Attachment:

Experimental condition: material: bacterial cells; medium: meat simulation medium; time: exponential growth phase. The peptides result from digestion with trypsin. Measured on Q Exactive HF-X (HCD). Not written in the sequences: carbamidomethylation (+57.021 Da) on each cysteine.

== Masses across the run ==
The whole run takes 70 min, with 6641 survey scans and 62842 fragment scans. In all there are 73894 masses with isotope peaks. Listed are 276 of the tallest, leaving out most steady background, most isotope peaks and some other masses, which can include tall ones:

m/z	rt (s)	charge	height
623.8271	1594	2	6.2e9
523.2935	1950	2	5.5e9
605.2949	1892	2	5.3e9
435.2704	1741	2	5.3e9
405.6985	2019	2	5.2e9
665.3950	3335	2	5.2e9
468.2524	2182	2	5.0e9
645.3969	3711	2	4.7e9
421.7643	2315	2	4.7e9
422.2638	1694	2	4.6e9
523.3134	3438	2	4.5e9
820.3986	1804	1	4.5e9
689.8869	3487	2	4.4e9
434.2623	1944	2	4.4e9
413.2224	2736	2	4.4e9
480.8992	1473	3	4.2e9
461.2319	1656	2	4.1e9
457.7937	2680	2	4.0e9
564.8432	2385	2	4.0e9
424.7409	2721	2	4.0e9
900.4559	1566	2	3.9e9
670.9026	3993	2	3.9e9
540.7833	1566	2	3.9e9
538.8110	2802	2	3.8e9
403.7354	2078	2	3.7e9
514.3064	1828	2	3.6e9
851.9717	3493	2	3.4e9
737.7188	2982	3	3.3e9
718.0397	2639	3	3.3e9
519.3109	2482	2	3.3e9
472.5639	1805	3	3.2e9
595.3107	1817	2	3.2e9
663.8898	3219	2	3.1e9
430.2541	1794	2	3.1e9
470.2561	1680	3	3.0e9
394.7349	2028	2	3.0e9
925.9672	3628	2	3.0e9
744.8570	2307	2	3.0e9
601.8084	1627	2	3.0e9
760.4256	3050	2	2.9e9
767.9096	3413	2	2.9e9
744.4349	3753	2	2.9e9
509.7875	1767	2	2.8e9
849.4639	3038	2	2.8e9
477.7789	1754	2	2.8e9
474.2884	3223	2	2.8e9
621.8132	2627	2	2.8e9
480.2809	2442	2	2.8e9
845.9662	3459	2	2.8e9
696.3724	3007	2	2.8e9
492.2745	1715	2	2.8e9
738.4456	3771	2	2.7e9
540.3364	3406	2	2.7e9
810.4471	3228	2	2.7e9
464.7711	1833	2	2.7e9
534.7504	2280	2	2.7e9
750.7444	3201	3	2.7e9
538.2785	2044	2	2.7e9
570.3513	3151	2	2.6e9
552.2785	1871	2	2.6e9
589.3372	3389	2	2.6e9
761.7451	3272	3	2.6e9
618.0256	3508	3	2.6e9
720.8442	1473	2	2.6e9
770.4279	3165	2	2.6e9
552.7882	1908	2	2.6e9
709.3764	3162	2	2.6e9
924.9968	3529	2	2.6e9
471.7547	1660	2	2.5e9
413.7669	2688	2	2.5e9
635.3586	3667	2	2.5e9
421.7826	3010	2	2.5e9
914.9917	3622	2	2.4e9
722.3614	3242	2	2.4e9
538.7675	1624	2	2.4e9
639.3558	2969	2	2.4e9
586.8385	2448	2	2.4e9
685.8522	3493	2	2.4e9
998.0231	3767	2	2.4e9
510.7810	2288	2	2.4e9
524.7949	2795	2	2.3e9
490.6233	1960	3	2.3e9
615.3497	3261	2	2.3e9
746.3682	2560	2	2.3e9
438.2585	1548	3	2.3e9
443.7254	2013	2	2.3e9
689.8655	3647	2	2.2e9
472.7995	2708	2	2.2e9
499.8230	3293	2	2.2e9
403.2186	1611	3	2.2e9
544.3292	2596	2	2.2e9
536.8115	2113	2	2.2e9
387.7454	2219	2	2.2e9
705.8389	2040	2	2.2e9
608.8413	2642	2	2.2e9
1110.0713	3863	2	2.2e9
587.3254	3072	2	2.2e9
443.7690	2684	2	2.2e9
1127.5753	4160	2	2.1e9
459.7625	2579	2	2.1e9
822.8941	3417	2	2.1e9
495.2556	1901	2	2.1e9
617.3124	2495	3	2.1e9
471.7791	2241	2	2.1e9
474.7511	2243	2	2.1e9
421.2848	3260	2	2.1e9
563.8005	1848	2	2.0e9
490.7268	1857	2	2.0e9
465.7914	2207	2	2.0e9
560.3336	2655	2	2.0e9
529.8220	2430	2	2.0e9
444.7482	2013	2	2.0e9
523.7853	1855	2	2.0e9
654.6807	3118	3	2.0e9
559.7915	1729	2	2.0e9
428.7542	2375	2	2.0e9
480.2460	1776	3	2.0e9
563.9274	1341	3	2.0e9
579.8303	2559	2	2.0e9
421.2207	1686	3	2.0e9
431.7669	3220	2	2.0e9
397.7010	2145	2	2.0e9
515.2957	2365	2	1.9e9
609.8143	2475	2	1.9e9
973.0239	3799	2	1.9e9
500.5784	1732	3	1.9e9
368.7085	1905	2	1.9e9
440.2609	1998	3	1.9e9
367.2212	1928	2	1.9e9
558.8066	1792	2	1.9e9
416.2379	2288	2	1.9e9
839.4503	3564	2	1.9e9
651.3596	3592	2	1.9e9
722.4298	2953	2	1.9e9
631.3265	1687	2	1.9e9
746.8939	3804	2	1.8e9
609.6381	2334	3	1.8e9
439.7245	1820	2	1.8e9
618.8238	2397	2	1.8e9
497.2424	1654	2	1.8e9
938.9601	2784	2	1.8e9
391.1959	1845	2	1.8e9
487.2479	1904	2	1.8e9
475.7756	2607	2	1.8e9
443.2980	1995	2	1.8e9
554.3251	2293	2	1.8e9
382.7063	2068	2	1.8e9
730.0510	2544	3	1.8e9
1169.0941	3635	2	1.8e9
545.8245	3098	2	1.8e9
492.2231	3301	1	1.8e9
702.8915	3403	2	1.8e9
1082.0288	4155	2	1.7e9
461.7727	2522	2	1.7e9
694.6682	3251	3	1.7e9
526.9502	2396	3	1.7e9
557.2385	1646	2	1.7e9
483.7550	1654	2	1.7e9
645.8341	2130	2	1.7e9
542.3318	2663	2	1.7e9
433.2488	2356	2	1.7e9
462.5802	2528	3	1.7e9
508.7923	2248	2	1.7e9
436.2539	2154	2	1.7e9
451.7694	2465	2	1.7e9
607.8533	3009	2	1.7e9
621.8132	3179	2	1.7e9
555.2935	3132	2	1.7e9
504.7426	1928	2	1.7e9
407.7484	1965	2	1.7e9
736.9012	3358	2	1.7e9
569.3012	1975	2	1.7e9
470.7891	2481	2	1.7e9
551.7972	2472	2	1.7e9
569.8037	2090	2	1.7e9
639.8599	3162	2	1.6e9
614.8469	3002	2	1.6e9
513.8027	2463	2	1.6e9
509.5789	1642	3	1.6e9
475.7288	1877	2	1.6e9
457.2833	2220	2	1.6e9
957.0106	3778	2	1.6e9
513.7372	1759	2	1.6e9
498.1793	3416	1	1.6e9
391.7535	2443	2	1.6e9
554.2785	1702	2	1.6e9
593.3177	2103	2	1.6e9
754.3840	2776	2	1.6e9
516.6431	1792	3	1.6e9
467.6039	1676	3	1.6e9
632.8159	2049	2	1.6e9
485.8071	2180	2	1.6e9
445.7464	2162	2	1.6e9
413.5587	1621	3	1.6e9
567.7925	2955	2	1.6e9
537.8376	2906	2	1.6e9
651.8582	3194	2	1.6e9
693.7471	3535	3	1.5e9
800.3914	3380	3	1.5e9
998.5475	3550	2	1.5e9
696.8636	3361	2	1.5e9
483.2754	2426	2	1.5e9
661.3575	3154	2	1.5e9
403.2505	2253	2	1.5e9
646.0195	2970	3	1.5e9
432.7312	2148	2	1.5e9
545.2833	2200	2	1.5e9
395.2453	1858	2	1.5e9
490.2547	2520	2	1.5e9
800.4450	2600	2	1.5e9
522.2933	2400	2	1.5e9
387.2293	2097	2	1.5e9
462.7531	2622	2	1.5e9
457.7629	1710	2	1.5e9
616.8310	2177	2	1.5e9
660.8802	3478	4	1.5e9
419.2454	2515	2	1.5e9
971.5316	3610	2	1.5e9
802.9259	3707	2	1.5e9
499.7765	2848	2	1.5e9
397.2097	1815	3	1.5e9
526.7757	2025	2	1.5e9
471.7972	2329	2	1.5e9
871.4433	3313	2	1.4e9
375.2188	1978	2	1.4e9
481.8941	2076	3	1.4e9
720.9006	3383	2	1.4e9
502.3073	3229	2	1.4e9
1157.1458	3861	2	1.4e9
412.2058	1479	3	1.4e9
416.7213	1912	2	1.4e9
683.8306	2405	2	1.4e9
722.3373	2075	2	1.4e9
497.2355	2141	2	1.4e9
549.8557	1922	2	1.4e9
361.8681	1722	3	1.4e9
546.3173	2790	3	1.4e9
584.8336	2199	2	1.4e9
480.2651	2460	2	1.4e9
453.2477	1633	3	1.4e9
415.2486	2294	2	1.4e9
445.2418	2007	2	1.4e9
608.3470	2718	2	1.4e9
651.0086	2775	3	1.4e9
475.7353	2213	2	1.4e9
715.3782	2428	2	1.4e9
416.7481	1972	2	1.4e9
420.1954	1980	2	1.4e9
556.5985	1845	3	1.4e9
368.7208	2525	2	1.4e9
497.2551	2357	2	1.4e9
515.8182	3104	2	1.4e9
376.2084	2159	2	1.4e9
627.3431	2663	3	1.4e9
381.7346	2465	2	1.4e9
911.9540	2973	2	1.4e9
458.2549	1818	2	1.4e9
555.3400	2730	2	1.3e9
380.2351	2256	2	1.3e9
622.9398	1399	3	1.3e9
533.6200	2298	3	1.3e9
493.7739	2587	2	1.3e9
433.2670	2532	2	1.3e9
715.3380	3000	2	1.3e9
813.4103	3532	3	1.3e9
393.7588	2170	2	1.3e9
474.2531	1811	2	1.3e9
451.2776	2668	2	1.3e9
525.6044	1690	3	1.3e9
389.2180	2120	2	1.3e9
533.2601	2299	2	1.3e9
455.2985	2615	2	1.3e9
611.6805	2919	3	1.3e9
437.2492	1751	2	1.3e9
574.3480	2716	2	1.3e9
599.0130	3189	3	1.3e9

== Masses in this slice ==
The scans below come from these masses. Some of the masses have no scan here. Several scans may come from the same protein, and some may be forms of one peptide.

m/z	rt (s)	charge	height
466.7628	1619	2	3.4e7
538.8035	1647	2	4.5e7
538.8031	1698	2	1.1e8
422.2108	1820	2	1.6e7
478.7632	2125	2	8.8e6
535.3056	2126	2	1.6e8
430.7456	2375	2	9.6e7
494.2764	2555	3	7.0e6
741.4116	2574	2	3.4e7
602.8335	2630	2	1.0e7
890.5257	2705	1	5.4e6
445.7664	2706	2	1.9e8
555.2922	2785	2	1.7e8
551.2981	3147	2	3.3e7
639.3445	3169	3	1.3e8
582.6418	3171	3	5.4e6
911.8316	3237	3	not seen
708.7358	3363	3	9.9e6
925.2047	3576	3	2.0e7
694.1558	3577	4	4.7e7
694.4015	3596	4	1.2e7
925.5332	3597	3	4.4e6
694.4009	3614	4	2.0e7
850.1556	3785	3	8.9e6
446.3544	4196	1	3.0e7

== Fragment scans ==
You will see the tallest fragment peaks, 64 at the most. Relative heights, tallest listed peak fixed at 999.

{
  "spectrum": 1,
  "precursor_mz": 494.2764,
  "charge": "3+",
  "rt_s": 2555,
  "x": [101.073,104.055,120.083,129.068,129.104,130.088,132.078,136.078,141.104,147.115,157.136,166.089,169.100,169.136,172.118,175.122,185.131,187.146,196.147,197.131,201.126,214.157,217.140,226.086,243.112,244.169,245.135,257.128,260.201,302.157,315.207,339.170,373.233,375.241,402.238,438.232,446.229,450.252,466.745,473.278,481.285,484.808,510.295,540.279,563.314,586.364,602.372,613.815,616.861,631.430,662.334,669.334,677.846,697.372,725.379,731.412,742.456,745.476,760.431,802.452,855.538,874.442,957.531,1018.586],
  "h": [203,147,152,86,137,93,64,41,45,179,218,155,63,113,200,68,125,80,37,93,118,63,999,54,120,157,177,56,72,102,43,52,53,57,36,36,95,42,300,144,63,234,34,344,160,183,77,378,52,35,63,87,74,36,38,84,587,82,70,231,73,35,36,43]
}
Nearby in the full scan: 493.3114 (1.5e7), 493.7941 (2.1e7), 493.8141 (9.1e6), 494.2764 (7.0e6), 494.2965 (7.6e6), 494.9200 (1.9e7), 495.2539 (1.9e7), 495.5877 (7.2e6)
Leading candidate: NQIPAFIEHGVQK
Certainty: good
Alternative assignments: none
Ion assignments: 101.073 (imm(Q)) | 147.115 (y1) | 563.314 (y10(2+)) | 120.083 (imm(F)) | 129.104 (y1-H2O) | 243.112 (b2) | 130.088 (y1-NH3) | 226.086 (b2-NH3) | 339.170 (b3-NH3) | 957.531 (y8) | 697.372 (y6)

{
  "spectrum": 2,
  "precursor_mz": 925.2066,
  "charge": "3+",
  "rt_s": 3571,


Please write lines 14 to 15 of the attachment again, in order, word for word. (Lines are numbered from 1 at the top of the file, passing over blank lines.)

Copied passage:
422.2638	1694	2	4.6e9
523.3134	3438	2	4.5e9